What’s a fractal?
Just one of the main building blocks of the universe. Known as ‘God’s thumbprint,’ these simple math formulas reveal the intricate recursive patterns found within nature, yet still remain one of science’s best-kept secrets. Follow along as we explore the contours, curiosities and creator of this beautiful wonder of the computer age.
"A fractal is a way of seeing infinity." —Benoit B. Mandelbrot
Meet the Fellows
World’s Fair 50: The IBM Pavilion
The famed, egg-shaped IBM Pavillion at the 1964 World’s Fair, designed by Charles Eames and Eero Saarinen Associates, covered 54,038 square feet (1.2 acres) and stood 90 feet high, was thought to pay homage to the typeball of the IBM Selectric typewriter. Covering the outside surface of the Ovoid were 1000 IBM logos, as represented on the IBM Pavilion welcome brochure shown above.
World’s Fair 50: Looking back to the future
As the ultimate showcase for global culture and innovations of tomorrow, the 1964 World’s Fair at Flushing Meadows in Queens, New York introduced over 51 million visitors to the future with modern-age marvels like touch-tone phones, Belgian waffles and the world’s earliest computers. The IBM Pavilion, designed by design demigods Charles Eames and Eero Saarinen, was one of the fair’s most popular attractions. And all this week, IBMblr is going retro to celebrate the fair in all its vintage greatness.
More time spent on apps than eating? You can’t make this stuff up. It’s Dispatch No. 15.
Skis made with data
It wasn’t so long ago that a pair of skis were two planks of wood with a couple of foot straps bolted on. Nowadays, skis are articles of precision equipment made with thousands of types of materials and almost as many models to choose from. And like any sport, skiing has its own followers of fashion. And keeping up with their demands is no easy task. Unless you’re Austrian ski manufacturer, Blizzard. They’re able to keep up with what’s hot, not, and destined to go ballistic now that analytics gives them a real-time view of what’s selling in ski shops all over the world. Which means they can always have what ski bunnies, powder hounds, shredders, freestylers and knuckle-draggers are hunting the store racks for. Explore more stories →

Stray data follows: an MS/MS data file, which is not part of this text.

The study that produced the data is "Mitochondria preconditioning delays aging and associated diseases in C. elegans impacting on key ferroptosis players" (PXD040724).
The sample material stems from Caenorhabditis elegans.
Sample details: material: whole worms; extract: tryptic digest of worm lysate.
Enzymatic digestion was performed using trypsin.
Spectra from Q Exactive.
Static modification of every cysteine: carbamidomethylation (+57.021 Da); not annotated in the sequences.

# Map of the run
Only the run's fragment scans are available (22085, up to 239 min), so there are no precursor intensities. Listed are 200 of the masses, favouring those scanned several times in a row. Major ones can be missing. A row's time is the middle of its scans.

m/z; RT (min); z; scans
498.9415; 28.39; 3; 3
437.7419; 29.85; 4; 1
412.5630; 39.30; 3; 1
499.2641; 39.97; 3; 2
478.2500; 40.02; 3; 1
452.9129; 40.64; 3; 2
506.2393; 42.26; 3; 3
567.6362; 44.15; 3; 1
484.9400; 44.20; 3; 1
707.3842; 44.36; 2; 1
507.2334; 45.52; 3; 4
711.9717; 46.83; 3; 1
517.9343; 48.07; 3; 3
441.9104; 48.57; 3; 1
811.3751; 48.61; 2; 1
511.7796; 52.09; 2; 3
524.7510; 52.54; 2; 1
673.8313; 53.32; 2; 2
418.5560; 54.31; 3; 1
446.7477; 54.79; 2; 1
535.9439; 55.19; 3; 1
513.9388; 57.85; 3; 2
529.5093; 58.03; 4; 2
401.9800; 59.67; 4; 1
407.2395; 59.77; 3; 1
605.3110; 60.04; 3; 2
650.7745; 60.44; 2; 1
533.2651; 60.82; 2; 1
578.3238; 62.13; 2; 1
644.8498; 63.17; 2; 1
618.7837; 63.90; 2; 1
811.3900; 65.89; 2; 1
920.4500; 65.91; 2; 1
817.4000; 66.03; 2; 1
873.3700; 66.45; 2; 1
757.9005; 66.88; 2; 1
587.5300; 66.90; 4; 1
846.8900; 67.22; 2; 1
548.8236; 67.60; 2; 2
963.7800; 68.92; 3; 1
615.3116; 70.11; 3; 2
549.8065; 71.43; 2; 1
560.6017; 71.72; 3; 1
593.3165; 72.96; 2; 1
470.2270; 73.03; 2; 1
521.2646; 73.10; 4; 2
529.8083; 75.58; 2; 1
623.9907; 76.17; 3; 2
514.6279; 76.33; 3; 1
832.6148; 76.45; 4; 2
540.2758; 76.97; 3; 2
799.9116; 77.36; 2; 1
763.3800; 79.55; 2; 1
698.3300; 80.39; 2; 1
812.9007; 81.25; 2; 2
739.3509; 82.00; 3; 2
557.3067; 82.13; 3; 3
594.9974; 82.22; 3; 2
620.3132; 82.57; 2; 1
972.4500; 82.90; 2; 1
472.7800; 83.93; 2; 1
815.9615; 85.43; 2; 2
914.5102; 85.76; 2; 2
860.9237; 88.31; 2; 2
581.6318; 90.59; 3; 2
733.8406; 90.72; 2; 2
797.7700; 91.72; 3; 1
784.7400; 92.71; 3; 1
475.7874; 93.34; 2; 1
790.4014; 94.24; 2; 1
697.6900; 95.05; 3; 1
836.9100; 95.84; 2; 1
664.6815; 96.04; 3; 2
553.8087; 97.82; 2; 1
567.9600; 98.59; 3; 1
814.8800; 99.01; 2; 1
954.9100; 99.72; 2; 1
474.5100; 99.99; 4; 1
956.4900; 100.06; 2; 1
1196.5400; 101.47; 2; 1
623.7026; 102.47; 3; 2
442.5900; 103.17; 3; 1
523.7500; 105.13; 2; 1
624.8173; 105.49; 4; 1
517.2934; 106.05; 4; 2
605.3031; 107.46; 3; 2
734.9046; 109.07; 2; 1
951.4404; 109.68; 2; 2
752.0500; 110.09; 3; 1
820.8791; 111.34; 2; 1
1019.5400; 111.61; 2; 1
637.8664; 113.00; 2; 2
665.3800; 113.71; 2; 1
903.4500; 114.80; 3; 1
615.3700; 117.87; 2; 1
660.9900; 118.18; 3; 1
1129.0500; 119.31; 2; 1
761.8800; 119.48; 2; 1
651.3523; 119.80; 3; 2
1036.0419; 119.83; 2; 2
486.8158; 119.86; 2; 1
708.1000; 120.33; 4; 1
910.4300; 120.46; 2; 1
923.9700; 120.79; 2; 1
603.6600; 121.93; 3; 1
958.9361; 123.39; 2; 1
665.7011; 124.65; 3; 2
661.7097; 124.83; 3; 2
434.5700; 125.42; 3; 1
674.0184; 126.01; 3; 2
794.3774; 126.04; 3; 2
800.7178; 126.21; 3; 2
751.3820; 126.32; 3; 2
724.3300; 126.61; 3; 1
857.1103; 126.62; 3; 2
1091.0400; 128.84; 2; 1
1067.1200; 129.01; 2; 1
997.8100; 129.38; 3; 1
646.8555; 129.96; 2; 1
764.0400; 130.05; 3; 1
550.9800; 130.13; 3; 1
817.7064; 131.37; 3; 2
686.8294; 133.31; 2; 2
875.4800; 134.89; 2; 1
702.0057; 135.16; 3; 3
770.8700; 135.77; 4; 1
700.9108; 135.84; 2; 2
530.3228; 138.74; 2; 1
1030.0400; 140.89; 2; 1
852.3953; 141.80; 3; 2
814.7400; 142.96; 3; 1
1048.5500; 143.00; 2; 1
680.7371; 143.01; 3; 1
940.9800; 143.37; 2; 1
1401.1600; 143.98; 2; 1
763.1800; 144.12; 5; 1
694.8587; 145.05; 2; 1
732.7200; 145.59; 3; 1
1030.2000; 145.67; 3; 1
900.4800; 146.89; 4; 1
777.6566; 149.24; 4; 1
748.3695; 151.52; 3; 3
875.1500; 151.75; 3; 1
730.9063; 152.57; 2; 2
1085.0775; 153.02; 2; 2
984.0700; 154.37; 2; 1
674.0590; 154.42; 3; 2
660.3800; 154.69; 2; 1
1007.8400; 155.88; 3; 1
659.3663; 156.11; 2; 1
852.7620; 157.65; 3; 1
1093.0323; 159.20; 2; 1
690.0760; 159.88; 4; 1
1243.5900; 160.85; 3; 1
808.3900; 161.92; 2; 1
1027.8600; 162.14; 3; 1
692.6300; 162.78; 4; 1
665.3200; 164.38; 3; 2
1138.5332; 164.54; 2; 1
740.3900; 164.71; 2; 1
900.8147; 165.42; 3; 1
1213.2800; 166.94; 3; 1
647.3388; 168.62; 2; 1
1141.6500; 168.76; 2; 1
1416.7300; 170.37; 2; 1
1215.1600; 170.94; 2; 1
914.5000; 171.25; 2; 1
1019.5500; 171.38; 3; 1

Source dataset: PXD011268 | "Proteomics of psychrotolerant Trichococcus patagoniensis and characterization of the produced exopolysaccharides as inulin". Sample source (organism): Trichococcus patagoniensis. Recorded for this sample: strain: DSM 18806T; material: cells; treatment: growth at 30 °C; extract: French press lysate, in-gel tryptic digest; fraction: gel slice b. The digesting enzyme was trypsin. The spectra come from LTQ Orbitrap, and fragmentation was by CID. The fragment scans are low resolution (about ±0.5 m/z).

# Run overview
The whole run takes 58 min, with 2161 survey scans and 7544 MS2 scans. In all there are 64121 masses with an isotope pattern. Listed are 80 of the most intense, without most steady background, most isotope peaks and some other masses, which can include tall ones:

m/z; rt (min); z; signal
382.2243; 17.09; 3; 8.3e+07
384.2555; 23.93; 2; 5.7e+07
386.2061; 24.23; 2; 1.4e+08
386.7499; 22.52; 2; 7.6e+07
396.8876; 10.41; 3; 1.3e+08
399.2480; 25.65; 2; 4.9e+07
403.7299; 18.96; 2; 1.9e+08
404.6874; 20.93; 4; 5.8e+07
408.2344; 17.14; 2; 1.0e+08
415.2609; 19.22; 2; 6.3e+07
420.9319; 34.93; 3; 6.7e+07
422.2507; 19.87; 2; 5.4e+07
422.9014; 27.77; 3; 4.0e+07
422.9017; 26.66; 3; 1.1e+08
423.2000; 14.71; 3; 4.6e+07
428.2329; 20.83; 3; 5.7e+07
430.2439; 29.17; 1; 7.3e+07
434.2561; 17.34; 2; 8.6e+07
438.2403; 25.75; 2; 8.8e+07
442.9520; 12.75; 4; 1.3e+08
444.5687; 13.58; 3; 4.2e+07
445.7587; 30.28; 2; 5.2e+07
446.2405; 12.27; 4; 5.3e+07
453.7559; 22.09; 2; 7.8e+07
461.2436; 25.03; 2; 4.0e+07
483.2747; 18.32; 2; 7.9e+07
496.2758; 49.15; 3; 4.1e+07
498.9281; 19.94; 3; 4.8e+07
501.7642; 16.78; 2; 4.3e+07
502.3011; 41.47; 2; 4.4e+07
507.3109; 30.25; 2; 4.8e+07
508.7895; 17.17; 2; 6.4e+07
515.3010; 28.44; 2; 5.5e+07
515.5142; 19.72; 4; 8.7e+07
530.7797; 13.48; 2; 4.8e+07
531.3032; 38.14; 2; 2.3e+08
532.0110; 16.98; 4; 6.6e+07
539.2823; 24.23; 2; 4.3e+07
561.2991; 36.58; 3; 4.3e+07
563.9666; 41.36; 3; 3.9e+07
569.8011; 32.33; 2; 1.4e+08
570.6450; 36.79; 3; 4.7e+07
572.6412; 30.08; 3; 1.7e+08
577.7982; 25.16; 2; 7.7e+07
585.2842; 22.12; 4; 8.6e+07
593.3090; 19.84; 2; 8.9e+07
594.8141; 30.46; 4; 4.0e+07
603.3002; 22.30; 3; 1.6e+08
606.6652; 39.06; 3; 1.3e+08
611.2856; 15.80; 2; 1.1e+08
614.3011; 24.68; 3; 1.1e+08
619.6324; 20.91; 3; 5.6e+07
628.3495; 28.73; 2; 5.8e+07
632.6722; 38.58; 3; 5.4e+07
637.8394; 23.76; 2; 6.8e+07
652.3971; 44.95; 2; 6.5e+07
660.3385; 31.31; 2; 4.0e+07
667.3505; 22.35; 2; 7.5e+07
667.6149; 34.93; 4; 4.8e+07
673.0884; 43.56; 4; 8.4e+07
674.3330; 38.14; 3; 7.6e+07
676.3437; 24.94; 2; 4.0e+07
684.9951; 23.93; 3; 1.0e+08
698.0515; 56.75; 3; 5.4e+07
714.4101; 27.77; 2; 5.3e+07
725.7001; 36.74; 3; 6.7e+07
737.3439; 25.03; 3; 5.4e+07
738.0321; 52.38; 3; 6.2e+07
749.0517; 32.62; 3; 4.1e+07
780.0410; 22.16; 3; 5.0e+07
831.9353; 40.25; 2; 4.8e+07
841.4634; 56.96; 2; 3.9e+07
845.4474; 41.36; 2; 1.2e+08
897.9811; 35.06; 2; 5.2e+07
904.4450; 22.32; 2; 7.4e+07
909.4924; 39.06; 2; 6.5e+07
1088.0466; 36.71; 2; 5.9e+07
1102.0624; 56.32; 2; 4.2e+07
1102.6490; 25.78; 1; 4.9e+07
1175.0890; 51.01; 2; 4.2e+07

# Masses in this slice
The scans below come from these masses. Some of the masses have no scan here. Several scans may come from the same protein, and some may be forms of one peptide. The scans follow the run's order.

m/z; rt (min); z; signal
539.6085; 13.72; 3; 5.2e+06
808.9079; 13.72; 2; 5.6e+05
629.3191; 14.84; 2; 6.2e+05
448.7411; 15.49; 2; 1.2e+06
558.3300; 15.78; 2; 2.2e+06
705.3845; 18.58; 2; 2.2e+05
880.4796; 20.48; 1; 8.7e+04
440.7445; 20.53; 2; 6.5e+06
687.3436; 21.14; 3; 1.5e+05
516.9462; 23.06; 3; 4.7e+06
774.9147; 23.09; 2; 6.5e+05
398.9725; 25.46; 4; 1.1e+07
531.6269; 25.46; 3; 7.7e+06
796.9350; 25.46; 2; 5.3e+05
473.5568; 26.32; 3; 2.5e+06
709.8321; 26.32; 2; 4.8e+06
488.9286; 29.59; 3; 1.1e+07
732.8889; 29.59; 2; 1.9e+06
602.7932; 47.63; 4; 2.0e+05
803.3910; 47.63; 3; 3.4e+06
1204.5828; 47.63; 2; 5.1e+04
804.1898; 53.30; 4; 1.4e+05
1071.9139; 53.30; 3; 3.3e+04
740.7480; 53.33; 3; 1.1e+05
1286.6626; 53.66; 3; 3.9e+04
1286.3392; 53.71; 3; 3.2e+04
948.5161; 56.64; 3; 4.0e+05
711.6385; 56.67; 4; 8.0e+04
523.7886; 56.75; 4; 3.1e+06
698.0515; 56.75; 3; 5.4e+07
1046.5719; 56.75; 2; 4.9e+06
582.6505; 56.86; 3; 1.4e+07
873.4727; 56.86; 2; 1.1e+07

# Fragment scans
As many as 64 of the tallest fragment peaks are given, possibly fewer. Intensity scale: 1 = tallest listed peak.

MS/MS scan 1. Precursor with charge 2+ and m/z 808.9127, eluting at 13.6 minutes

Dark chocolate. White chocolate. Milk chocolate. There’s chocolate for everyone in Dispatch No. 27.
"The connected car will give a lot more intelligence and visibility to drivers. The usage of a car will be much more different, based on the cloud. The car will do what you want. You can play, sleep, drive, be productive in the car, and this will be a totally different place to commute and to be mobile."
IBM Auto Industry & Cloud Expert
Making EV-friendly roads
Cheese made with data
Nothing’s quite like fresh Parmigiano. This cheese originated in the Middle ages. The milk must only be from Northern Italian cows, fed fresh hay and milked twice a day. The wheels are coddled like babies—brushed, turned, checked and aged according to an exact schedule. Just as far back as this tradition goes, so do the impostors. For centuries, a consortium of Parmigiano Reggiano dairies tracked their cheese production the old fashioned way—with pen and paper. But now they have a better way to fight back. With the help of data, they can weed out the fakes, protecting their proud reputation and that authentic taste on your fork. Explore more stories →
Reach 2, 3, 4… And stretch 2, 3, 4… No, it’s not gym class. It’s you and your mobile phone in Dispatch No. 10.
Visit the swimming polar bear at the smart zoo in Dispatch No. 17.
A bottle of red made with data.
Finding the perfect wine used to mean going to a good wine store, discussing your future meal with a sales person and trying to remember the wine the next time you buy. Now all you have to do is go to a website, like that of Bordeaux-based fine wine merchant Millesima. With data, they can help any customer, anywhere in the world, select the right bottle, for the right meal, the right climate, time of year, you name it. Plus you don’t have to soak off the label to remember the name and vintage when you want to buy it again. Explore more stories →